Once you have defined the desired future state you need to work out how to get there. That’s about developing delivery strategy.
A friend penned a post on millennial workforce and currently prevalent business culture asking a number of questions at each section. I thought about it and felt need to chip in. As I do.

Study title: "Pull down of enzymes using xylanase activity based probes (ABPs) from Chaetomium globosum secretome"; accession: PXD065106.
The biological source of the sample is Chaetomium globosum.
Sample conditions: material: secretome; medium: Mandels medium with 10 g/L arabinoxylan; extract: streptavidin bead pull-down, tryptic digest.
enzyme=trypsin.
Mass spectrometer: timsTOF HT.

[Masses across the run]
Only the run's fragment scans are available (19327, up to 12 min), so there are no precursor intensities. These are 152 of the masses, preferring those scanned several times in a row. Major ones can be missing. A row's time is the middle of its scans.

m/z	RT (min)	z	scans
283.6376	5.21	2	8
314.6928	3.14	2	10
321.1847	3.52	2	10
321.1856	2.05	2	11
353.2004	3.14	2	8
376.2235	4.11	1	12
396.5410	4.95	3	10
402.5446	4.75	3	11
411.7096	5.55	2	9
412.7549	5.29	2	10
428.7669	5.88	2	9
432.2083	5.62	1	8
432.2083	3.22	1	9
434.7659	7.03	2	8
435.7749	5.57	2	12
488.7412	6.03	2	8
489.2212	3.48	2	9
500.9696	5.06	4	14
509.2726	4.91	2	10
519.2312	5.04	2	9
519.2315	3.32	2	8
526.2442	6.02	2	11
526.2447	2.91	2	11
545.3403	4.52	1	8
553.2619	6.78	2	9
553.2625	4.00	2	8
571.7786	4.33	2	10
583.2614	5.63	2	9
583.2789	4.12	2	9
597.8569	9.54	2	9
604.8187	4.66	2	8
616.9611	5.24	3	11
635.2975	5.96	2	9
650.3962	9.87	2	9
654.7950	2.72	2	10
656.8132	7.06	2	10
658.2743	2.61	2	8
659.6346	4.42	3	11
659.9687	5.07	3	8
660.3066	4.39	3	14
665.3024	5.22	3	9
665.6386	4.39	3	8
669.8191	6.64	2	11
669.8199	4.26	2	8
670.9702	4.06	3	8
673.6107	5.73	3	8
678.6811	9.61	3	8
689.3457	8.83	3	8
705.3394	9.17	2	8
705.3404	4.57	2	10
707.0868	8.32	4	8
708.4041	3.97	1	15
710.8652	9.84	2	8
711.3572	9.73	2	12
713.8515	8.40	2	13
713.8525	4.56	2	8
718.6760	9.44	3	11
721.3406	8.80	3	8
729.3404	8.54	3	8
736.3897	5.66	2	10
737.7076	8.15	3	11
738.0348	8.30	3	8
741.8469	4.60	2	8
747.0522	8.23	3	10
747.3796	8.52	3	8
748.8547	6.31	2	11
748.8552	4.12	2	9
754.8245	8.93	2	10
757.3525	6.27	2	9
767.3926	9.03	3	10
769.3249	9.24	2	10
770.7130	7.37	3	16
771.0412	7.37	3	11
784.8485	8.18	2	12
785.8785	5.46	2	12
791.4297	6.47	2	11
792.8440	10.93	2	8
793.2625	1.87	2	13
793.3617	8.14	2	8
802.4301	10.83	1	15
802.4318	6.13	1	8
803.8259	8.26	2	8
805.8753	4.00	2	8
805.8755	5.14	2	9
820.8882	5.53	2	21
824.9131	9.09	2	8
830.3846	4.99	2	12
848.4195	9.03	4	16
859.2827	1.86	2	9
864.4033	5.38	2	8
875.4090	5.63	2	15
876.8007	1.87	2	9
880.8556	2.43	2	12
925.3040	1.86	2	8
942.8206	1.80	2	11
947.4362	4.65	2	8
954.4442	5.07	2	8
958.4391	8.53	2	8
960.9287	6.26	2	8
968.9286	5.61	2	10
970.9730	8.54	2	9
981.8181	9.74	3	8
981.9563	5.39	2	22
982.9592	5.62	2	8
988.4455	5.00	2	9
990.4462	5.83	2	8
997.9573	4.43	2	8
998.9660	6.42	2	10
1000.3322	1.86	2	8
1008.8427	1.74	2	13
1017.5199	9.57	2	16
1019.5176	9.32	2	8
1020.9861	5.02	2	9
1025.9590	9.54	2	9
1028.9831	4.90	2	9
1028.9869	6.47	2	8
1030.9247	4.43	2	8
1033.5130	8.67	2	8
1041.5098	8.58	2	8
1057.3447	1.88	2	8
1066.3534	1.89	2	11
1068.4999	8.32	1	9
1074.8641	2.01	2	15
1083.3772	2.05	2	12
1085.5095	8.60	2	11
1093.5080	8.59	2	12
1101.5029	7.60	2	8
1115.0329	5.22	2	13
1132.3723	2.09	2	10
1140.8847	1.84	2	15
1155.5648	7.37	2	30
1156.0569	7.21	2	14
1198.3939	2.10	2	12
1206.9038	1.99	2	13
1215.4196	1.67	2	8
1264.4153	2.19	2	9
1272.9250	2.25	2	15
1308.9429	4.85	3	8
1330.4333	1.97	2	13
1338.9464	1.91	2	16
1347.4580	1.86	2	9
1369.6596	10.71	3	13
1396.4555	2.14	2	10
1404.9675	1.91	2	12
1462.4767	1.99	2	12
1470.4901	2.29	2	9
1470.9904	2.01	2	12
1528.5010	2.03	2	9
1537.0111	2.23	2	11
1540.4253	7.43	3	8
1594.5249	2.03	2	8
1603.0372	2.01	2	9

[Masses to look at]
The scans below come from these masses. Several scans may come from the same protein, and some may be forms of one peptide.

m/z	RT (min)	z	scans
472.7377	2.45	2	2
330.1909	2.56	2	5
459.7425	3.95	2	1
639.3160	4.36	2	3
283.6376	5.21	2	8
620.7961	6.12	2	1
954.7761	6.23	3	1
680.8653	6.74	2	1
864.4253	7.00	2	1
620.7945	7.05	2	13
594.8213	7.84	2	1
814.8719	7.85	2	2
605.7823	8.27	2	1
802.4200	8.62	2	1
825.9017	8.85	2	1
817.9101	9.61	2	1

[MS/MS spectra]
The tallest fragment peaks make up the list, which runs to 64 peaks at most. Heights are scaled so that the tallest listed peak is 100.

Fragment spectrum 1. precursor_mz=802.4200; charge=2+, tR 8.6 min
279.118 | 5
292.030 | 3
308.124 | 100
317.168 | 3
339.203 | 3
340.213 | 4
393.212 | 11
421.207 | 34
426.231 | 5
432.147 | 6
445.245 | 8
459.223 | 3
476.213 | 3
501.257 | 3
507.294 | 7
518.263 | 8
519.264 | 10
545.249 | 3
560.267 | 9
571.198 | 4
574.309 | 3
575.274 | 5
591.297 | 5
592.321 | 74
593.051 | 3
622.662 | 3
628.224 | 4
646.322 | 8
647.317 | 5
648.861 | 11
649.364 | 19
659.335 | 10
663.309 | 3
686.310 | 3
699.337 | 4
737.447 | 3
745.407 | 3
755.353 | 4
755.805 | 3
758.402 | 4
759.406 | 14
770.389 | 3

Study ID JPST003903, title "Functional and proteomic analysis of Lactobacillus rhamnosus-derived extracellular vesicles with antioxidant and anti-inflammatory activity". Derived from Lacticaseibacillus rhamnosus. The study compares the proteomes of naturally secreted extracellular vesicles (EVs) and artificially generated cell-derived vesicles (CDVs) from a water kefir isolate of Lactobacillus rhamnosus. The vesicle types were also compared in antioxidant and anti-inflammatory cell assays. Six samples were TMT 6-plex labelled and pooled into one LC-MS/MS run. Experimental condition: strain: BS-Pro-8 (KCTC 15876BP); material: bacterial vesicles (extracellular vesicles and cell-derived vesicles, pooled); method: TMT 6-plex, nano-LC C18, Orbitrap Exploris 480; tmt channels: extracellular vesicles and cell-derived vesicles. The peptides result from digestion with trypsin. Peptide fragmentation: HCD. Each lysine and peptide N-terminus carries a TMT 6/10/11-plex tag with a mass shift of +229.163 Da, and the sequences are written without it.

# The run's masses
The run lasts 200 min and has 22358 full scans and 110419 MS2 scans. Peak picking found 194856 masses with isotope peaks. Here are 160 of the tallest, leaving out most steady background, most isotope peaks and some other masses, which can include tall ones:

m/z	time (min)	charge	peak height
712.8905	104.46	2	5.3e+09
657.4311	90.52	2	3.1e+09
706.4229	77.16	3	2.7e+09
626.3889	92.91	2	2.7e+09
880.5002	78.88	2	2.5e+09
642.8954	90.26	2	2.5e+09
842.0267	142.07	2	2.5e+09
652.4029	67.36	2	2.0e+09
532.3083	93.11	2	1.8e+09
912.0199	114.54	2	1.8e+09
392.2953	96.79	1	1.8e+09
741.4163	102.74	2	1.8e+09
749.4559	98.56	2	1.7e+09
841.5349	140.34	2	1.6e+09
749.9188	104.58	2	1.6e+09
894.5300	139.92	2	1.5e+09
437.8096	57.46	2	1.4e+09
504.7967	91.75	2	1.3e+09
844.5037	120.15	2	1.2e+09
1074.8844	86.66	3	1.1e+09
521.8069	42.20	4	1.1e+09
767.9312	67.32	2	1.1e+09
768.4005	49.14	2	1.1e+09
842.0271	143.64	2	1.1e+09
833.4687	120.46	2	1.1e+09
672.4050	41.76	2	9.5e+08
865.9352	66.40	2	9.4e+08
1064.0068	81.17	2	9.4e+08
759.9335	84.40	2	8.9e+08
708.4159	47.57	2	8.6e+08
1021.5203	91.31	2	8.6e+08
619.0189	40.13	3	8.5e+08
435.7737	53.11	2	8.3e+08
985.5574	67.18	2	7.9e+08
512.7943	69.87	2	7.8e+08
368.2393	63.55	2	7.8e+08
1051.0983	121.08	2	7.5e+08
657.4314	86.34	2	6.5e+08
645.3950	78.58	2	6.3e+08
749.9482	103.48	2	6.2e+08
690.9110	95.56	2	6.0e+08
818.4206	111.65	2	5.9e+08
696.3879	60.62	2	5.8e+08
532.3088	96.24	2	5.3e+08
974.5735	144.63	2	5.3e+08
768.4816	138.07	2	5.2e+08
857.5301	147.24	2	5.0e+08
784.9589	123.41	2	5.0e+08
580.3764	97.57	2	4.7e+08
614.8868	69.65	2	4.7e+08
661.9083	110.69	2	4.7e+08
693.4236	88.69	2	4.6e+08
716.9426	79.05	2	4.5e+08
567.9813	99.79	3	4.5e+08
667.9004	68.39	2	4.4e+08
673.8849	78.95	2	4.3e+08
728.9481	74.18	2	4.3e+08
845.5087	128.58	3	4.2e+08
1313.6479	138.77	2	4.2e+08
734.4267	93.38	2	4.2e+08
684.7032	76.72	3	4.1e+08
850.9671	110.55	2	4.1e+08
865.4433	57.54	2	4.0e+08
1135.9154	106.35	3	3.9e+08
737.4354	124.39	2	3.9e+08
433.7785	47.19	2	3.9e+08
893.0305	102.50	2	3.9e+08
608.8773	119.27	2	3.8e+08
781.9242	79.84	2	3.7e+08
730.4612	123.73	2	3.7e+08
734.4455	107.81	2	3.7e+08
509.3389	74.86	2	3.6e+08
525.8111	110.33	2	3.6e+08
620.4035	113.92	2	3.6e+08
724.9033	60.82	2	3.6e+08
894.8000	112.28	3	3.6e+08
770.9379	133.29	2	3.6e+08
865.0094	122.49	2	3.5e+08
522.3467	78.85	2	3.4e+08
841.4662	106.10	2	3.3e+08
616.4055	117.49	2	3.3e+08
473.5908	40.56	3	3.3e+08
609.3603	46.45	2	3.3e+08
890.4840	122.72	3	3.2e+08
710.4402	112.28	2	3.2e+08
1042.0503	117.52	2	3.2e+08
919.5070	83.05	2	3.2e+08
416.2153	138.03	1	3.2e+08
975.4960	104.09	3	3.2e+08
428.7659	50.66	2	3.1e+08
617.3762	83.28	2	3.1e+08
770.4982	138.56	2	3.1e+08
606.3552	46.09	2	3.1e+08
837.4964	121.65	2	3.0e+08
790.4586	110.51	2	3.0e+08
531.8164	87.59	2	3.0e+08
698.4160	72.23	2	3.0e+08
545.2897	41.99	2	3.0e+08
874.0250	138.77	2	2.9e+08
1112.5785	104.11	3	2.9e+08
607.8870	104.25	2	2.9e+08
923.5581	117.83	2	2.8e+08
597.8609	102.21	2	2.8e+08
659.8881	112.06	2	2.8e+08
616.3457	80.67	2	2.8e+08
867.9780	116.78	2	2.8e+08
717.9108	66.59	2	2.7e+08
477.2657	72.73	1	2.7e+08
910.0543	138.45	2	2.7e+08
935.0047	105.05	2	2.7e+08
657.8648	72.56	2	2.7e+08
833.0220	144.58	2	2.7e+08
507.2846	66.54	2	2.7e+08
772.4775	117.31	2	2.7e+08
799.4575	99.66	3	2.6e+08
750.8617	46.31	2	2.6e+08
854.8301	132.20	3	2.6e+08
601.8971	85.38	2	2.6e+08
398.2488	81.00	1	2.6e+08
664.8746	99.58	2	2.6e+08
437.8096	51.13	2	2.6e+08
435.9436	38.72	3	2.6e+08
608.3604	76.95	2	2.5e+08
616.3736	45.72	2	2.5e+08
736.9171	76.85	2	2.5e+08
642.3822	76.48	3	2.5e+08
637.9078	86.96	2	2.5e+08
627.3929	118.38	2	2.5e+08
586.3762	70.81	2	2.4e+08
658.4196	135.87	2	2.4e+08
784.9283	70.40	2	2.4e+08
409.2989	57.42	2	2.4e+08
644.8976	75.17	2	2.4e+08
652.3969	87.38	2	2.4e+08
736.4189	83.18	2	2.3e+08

First things first. I think the behaviours Nicolas describes in his post do not only apply to the Generation Y and Z, they are seen to take root across the business landscape. Not everyone is directly contributing to digital economy yet many are affected by the changes it has brought about. Take any traditional trade. A brief look at its state today shows how much has changed within past 15 years. Supply chain has become global, primary distribution channel is online, delivery often by gig-economy workers who get paid per delivery and are not seen taking pride in their work as the quality suffers. Many early retirees have returned after realising the type of lifestyle their pension actually supports. Many are freelancing – not out of choice but necessity. Often they have no option but to as the organisations they work with (not for!) have their business models dependent on reduced staff overheads. Add what we sued to call “cost of doing the business” and you have no business. In some areas its global trade, in others high business rates. We have moved from stable, permanent positions to short term contracts. Many of us who have spent around 20 years working have changed their jobs three times at least, some even more. Even those of us on permanent positions don’t tend to stay with the organisations for more than three years on average. Careers built merely on longevity are out, sharp minds and clear objectives in. Or at least should be so. We are likely to see inequality in workplace for some time until the Big Reset comes. And it will come, either in form of Universal Income or nationalisation of (by then still traditional) industries.